Lumbriculus variegatus

Lumbriculus variegatus, also known as the blackworm or California blackworm, is a species of worm inhabiting North America and Europe. It lives in shallow-water marshes, ponds, and swamps, feeding on microorganisms and organic material. The maximum length of a specimen is 10 cm (4 in). Worms raised in laboratory environment are slightly shorter, with 4 to 6 cm (1.57 - 2.36 in) long bodies. An adult individual has approximately 150 to 250 1.5 mm wide segments,[1] each of which has the ability to regenerate into a new individual when separated from the rest of the animal. In most populations, this is the primary mode of reproduction, and mature individuals are exceedingly rare; in large areas (including Asia, most of North America and the greater part of Europe) mature individuals have never been found.

Lumbriculus variegatus
Two tailed lumbriculus variegatus 1.jpg
Two-tailed specimen of Lumbriculus variegatus; the second tail might have been grown due to the injury to the first
Scientific classification edit
Kingdom: Animalia
Phylum: Annelida
Class: Clitellata
Order: Lumbriculida
Family: Lumbriculidae
Genus: Lumbriculus
L. variegatus
Binomial name
Lumbriculus variegatus
(Muller, 1774)

Lumbriculus kareliensis Popčhenko, 1976

The name blackworm is given to at least three distinct species of worm that are identical in appearance and were once considered a single species.[2]


Among the characteristics of the genus is a green pigmentation of the anterior end, its two-pointed setae, and its curious reflex escape mechanisms. When touched, L. variegatus will attempt to escape, either by swimming in a helical ("cork-screw") fashion, or by reversing its body. The escape pattern used depends on where the worm is touched: anterior touch elicits body reversal, whereas posterior touch triggers helical swimming. L. variegatus has quick reflexes, and uses its photo-receptors to detect shadows and movement, both used to escape threats. The posterior end lifts out of the water and forms a right angle. It is then exposed to air and is used to exchange oxygen and carbon dioxide, although this exposes its posterior to its enemies. If the photo-receptors detect a shadow or movement, the posterior rapidly shortens in response to a threat.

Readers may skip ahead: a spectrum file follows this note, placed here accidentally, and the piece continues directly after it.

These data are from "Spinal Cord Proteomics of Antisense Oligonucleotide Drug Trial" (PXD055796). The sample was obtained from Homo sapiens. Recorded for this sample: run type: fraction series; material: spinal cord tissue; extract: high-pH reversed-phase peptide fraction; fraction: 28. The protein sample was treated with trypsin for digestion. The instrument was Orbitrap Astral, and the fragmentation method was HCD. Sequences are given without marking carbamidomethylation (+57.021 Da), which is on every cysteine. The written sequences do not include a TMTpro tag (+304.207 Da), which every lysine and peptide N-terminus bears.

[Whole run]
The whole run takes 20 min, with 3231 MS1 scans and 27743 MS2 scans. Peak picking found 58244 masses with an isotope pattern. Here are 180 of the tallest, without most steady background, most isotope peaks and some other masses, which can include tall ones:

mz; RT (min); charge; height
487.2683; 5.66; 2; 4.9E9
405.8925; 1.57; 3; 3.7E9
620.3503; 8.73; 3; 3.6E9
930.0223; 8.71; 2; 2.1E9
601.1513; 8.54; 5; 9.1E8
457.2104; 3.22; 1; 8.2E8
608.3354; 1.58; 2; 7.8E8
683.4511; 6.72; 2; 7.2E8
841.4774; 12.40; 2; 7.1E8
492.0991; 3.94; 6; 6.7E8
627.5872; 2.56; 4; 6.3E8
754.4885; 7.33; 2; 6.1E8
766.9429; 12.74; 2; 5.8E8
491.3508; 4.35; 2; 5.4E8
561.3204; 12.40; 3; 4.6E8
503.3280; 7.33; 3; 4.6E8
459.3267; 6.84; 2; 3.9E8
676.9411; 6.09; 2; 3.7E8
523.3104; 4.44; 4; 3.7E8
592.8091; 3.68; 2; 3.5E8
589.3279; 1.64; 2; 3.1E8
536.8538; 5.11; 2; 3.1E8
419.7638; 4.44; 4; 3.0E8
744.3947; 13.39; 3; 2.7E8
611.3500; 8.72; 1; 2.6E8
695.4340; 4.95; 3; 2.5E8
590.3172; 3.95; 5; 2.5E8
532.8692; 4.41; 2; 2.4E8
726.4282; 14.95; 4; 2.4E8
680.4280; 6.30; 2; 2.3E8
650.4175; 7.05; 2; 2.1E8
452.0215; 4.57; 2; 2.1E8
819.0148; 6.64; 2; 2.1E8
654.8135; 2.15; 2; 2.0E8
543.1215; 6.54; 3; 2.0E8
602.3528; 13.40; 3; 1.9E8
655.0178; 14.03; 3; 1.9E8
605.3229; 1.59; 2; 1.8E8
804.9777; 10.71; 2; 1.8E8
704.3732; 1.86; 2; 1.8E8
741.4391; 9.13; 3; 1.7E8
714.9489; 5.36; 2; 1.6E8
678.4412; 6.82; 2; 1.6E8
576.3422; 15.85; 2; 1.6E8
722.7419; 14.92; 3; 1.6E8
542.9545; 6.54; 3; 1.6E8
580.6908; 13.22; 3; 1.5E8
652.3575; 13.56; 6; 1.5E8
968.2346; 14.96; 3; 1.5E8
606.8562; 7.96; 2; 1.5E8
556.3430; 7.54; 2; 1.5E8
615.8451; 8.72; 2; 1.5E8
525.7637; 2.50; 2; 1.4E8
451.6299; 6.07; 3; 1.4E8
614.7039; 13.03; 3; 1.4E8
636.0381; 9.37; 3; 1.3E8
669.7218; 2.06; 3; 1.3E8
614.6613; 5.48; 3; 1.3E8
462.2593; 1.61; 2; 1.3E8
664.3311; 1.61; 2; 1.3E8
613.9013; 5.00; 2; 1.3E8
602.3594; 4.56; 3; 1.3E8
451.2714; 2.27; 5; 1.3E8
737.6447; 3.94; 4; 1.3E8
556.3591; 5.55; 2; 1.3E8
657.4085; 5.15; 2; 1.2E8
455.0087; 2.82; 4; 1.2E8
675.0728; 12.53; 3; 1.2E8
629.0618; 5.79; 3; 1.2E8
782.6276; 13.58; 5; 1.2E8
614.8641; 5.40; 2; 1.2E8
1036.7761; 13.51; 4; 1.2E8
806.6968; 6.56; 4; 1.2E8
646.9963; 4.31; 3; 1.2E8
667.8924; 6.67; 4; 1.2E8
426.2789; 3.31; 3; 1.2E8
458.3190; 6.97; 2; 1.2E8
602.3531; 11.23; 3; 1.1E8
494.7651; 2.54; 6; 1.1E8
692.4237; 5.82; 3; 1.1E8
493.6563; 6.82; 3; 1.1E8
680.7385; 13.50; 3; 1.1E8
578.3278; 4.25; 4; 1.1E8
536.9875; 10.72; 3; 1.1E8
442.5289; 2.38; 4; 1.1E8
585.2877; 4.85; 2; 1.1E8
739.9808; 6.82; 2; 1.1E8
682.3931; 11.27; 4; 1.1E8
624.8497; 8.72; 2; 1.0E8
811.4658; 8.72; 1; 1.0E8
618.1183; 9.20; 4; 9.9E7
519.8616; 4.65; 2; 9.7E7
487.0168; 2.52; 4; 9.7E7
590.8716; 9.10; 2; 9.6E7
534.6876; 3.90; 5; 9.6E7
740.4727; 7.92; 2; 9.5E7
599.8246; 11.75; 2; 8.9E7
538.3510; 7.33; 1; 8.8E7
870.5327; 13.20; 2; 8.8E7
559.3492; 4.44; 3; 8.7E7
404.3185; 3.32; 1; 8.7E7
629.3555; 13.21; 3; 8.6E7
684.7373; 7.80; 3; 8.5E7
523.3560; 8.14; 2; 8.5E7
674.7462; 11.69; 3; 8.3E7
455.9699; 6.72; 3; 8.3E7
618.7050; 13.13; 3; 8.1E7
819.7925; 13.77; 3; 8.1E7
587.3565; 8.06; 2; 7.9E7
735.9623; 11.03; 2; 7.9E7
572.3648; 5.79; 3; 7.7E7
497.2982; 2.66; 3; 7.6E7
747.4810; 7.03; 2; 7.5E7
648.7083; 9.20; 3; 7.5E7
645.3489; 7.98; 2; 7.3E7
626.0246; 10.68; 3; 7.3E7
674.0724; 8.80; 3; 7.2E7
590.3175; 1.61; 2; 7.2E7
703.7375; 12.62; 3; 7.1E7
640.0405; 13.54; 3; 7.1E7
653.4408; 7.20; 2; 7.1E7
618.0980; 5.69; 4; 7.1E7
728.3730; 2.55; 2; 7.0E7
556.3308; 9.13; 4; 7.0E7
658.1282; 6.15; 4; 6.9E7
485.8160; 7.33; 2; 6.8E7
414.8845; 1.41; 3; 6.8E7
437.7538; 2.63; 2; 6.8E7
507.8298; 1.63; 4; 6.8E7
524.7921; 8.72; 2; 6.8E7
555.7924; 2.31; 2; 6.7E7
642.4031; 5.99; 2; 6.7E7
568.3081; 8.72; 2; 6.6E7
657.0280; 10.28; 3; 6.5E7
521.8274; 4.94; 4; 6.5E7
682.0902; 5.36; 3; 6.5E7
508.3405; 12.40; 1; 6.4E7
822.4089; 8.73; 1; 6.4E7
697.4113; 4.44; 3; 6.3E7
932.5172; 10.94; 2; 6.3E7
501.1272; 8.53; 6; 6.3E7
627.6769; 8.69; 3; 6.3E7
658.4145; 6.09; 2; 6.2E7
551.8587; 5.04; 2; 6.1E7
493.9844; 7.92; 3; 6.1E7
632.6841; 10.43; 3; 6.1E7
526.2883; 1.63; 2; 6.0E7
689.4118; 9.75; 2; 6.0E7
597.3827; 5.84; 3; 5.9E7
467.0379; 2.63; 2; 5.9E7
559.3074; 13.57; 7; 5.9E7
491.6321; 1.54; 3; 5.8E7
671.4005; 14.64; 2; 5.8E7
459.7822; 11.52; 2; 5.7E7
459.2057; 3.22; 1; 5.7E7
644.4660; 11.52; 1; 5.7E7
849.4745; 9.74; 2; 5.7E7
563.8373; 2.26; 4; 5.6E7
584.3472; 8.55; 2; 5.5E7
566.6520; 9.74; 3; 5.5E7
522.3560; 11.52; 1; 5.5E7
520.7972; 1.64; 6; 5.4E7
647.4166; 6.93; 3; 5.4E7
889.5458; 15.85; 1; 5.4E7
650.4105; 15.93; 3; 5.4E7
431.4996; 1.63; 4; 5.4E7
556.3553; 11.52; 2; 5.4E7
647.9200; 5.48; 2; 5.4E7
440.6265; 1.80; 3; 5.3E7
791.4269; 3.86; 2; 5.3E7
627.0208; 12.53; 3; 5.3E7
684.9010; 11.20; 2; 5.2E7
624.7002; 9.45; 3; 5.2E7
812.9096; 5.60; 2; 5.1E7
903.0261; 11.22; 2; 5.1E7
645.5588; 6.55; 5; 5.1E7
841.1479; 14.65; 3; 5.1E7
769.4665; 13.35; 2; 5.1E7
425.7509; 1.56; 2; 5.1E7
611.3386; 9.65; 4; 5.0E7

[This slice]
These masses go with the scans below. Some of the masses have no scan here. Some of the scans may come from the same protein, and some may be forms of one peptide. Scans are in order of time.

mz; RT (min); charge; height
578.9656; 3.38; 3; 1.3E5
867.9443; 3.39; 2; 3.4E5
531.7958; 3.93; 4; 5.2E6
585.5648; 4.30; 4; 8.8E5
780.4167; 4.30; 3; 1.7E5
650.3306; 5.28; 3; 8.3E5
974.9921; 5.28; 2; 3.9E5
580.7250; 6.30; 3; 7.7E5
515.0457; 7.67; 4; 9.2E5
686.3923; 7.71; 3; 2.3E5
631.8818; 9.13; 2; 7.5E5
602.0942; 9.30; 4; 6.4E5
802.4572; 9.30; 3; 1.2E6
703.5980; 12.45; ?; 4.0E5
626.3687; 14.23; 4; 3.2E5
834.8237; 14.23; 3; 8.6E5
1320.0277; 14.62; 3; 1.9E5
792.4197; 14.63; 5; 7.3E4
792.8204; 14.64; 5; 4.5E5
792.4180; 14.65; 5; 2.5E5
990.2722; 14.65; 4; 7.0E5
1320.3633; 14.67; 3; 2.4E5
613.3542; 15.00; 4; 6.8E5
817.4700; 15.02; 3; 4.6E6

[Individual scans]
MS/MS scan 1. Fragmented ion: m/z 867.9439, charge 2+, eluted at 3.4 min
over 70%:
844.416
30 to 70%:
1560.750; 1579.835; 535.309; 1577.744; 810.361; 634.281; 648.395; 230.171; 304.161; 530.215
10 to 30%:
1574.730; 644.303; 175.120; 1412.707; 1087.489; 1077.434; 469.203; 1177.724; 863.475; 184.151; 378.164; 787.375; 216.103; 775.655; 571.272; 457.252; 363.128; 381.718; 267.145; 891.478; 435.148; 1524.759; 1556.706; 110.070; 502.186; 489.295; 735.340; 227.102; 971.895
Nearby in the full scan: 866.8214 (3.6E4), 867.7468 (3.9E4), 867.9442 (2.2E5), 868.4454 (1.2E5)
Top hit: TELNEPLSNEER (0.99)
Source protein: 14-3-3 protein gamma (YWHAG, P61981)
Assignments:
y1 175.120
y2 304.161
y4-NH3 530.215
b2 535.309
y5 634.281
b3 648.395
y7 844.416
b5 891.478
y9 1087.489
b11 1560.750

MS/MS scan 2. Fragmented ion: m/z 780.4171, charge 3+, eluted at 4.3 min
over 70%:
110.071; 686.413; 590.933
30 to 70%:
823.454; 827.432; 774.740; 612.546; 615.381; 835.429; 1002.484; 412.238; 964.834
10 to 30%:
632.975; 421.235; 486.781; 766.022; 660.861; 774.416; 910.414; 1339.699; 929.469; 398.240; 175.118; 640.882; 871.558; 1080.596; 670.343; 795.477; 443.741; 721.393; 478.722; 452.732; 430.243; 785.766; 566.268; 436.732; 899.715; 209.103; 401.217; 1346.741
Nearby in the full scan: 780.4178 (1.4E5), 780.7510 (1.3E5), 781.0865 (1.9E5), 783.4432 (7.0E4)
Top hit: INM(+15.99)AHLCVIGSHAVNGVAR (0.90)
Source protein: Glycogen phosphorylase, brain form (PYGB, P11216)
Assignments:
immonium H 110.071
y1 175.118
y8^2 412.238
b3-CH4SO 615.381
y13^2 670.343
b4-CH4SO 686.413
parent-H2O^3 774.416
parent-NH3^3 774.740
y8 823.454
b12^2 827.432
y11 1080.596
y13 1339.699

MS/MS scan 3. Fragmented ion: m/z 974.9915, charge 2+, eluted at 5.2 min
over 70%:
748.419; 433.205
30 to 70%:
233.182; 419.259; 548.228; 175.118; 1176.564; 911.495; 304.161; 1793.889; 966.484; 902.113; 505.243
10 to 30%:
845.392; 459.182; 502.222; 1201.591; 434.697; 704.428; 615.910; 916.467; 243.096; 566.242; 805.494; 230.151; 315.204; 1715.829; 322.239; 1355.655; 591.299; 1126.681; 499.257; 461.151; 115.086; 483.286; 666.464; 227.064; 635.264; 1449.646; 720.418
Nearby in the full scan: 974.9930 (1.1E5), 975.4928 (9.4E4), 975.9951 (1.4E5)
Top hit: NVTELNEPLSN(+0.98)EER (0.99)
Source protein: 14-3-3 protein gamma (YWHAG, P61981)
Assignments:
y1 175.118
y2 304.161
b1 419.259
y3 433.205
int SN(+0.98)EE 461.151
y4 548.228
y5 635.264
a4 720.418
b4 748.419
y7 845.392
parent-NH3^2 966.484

Regeneration in L. variegatus follows a set pattern which was studied by the Russian embryologist Piotr Ivanov. If the regenerating segment originated less than eight segments from the anterior tip, this number of segments are regenerated; if, however, the segment was originally from a more posterior position, only eight segments are regenerated. Posterior to the segment, a variable number of segments are regenerated, and the original segment undergoes transformation to become suited to the new, often more anterior position. L. variegatus is presumed to be holarctic in distribution, although in East Asia and North America (and perhaps other places as well), it is probably replaced by the other species of the genus (many of which are known from very small areas; L. illex, for instance, is known only from three individuals found in a stream north of Vladivostok). Mature L. variegatus specimens can easily be identified by a number of genital characters, but as few of the species in the genus ever become sexually mature, it is often difficult to do so. A physical description of L. variegatus is, to a large extent, valid for the entire genus.


  1. ^ "Lumbriculus variegatus". Retrieved 2021-04-25.
  2. ^ Gustafsson, Daniel R.; Price, David A.; Erséus, Christer (2009). "Genetic variation in the popular lab worm Lumbriculus variegatus (Annelida: Clitellata: Lumbriculidae) reveals cryptic speciation". Molecular Phylogenetics and Evolution. 51 (2): 182–189. doi:10.1016/j.ympev.2008.12.016. PMID 19141324.